January 20, 2020
Migratory birds
Travel to live
Birds (Photo 0)

Intuitive traveling. Travel to survive. Travel to live. What sounds like absolute freedom, modern nomadism or a welcome escape from cold winters to us, is tremendously vital to them: Migratory birds. Following both the constellation of stars, the sun and their largely unexplored ability of sensing and navigating through the earth’s magnetic field, thousands of birds move southwards to spend the winter and find nurture every year. Instinctively they know when to take off, where to go and how long to stay – traveling to survive.

Birds (Photo 1)
Photo: Gary Bendig

Continental and long-haul flights

About half of all indigenous mid-european birds are migratory. At about 70% heading towards Africa and only about one third staying in southern european fields, the majority takes intercontinental long-distance routes. As they travel around 4000-8000 km one way, constant conservation of energy and efficient use of physical and environmental conditions is mandatory. Small birds with narrow wing-spans that are unable to glide, move in atmospheric layers with a tail wind. Bigger species like storks, cranes and wild geese utilize thermal effects of upwinds to attain altitude and then slowly glide downwards to catch the next updraft. This method of upwinding and descending takes the stork only 10% of the energy they require when flapping. To aid and support weaker comrades, migrants build V-shaped formations – giving those in the back a lift.
As they fly at an average height of 1000-2500m, long-distance travelers cover about 45 miles per hour. To successfully escape the European winter, they start off from August and return to their breeding habitat in April.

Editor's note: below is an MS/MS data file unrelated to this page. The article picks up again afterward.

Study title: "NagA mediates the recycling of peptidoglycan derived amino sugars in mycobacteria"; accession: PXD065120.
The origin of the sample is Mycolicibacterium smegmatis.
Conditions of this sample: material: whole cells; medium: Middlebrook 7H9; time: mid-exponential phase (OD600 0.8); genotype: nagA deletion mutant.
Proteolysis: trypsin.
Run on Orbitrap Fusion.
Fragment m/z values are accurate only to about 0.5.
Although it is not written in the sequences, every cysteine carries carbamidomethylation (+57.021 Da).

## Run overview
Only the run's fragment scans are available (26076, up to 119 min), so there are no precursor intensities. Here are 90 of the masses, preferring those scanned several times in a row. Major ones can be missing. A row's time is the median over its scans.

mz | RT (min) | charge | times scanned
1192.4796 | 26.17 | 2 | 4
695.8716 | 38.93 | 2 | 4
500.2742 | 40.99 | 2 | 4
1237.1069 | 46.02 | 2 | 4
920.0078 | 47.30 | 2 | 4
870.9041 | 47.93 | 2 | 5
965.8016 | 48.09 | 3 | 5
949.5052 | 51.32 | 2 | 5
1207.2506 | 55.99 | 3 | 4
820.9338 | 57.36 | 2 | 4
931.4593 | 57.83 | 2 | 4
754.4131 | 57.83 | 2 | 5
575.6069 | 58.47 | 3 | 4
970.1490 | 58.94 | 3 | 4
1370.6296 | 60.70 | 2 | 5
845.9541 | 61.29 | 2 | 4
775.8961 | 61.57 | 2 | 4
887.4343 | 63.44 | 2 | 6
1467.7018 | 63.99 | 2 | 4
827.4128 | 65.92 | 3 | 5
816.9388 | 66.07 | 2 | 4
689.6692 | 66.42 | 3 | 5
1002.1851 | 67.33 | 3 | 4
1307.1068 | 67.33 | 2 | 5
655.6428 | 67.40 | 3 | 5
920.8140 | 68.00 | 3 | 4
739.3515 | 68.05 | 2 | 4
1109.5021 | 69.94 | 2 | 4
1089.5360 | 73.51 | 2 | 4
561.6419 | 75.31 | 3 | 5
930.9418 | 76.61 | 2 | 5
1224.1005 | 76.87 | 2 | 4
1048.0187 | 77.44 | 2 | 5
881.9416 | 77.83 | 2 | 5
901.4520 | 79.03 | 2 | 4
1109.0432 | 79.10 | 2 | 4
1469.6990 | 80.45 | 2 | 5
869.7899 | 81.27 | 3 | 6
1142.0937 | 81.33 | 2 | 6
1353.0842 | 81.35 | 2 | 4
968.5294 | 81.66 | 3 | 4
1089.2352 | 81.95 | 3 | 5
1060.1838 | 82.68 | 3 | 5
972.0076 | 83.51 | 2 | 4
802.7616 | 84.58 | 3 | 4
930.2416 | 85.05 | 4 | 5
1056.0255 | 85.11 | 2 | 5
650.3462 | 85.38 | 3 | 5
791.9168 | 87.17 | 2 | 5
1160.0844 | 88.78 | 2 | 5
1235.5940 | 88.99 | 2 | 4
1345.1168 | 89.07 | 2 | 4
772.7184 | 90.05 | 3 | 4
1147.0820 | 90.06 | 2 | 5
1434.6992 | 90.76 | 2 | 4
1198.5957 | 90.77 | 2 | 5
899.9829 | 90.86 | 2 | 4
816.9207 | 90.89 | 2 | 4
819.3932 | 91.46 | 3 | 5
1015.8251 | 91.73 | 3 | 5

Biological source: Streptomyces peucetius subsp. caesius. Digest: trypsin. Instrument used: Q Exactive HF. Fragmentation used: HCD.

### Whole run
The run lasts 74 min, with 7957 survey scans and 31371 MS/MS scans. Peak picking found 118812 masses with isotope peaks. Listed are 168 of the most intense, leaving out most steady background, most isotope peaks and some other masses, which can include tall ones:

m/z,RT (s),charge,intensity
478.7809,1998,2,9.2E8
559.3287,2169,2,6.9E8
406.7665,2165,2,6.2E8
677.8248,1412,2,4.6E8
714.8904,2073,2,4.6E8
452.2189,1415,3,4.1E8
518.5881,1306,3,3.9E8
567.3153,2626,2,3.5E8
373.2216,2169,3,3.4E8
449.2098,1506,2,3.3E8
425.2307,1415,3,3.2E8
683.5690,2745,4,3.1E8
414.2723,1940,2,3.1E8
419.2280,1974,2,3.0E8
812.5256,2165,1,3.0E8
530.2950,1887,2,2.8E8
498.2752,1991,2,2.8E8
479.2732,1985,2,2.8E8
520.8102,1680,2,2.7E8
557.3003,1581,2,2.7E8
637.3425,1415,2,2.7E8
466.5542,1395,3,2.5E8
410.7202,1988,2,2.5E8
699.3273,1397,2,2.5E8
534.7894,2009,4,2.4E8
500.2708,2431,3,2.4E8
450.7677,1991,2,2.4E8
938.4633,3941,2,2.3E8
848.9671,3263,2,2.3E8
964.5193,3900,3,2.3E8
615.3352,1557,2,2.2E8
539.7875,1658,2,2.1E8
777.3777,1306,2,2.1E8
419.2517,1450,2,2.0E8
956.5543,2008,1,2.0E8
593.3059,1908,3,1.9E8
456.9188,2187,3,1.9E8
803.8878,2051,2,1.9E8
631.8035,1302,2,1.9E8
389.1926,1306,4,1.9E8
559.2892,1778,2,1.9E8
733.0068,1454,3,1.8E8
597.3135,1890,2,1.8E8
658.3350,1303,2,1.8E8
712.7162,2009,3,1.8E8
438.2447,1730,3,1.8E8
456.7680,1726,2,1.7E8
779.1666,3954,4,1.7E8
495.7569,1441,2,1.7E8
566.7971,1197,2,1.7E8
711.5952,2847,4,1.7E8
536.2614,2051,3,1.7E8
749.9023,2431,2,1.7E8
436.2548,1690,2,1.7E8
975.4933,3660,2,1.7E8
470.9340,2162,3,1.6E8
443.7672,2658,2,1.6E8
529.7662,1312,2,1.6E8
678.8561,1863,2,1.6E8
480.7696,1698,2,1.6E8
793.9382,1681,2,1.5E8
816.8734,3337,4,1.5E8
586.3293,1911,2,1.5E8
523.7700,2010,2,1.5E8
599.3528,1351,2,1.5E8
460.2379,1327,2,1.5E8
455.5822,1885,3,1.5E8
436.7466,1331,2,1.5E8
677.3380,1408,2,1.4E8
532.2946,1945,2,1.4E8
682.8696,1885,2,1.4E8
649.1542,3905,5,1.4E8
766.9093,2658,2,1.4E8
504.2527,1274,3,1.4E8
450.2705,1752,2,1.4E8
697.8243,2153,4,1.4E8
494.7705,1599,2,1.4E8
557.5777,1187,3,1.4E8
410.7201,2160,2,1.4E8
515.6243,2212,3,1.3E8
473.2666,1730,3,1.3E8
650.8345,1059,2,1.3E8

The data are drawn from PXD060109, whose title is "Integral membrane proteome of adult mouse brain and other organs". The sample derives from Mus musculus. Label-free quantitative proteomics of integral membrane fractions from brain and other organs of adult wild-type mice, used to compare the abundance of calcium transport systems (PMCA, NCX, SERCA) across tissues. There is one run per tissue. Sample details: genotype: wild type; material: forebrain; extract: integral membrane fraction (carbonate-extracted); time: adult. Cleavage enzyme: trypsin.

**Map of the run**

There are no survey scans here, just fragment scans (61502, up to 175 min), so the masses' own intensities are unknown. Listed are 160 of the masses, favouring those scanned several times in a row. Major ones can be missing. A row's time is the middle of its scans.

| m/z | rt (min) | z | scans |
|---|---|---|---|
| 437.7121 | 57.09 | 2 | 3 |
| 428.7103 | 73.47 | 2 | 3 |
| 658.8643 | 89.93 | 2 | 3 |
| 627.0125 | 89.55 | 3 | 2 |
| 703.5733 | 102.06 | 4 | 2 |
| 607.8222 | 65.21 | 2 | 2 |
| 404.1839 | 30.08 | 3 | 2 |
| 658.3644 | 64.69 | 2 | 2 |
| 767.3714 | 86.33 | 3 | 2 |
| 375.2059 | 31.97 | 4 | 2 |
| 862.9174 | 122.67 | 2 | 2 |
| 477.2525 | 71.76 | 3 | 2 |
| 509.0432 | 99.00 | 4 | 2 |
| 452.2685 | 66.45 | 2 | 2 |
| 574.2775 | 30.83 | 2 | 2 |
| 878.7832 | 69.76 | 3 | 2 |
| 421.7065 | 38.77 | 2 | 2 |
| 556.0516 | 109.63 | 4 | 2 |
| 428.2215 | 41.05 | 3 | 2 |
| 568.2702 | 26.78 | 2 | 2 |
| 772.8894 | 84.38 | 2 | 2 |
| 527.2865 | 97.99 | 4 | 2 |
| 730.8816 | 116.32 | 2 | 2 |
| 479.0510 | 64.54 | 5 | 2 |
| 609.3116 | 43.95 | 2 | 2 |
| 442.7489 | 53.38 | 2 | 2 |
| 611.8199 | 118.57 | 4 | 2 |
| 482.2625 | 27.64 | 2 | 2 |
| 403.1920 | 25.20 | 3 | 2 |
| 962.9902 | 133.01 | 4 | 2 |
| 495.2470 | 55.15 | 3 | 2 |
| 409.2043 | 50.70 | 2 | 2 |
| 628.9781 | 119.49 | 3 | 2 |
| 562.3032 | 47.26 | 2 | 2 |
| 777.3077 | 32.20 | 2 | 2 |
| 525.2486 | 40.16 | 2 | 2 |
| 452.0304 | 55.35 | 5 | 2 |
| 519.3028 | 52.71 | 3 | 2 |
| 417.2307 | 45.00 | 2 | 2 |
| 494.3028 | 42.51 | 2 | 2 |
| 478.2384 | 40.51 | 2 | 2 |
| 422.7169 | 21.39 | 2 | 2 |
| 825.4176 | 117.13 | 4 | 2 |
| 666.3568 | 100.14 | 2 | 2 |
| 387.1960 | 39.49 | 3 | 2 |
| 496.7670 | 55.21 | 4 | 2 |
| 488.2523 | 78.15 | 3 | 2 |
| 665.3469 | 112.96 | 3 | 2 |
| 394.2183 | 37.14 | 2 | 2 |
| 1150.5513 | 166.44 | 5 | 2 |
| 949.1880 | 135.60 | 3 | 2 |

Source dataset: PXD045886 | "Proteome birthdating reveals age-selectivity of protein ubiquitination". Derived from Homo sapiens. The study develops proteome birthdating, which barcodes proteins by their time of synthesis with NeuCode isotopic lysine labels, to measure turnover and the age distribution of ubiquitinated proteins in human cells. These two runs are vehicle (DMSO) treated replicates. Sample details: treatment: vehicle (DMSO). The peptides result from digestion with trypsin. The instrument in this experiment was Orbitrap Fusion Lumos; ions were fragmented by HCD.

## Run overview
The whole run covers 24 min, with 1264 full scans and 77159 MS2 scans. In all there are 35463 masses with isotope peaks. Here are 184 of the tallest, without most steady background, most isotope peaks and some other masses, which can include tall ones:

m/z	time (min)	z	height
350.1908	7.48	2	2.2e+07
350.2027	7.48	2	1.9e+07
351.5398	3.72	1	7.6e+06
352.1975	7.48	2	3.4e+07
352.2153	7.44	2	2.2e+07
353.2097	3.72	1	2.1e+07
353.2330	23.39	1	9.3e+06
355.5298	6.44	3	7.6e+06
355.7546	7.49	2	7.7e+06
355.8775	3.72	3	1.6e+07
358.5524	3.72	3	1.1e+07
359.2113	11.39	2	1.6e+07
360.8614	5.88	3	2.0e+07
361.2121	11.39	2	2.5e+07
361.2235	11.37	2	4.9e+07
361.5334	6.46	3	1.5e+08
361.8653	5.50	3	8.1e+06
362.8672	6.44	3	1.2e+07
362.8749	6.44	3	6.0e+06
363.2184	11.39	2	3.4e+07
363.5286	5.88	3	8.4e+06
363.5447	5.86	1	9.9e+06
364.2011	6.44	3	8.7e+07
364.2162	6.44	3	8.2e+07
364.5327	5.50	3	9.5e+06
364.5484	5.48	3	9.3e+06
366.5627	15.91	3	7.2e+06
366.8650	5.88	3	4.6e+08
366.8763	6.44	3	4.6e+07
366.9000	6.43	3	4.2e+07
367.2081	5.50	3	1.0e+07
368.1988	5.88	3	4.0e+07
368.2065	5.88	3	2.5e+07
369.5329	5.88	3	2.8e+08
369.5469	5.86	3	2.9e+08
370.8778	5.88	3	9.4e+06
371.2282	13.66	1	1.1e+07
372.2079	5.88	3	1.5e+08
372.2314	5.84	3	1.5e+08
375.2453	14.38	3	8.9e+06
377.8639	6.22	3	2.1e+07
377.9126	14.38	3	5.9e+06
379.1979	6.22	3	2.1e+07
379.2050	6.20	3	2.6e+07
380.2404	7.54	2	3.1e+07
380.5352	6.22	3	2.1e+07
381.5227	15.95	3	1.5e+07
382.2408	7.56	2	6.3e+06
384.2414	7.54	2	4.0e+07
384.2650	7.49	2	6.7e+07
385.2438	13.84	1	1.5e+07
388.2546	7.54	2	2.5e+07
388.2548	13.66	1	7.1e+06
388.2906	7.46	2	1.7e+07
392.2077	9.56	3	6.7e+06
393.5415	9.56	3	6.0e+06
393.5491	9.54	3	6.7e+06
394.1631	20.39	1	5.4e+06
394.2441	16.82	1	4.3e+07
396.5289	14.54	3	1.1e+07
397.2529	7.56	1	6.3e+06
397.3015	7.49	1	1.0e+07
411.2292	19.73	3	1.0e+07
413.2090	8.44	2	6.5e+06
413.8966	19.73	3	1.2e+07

Birds (Photo 2)
Trip route taken by a Swedish stork

Conspecifics migrating on short haul trips to Spain and France, like wagtails and cormorants, relocate more spontaneously - taking account of and adapting to climatic conditions. Setting out considerably later during mild winters, these birds return with the first warm occidental airstreams of spring.

Operating global

The vertical route network of birds migrating to warmer fields is a phenomenon that can be experienced all around the world. Those domiciled in Eurasia travel to Africa, Asian types head for the pacific region and U.S. residents winter in Latin America.

Speaking of global operators…

The frequent traveler might have noticed: The Lufthansa signature symbol displays a crane’s outline/silhouette. Supporting crane protection since the 1980s, the company has just renewed their engagement with „Kranichschutz Deutschland gGmbh“, a NABU initiative in February.

Title Image: Barth Bailey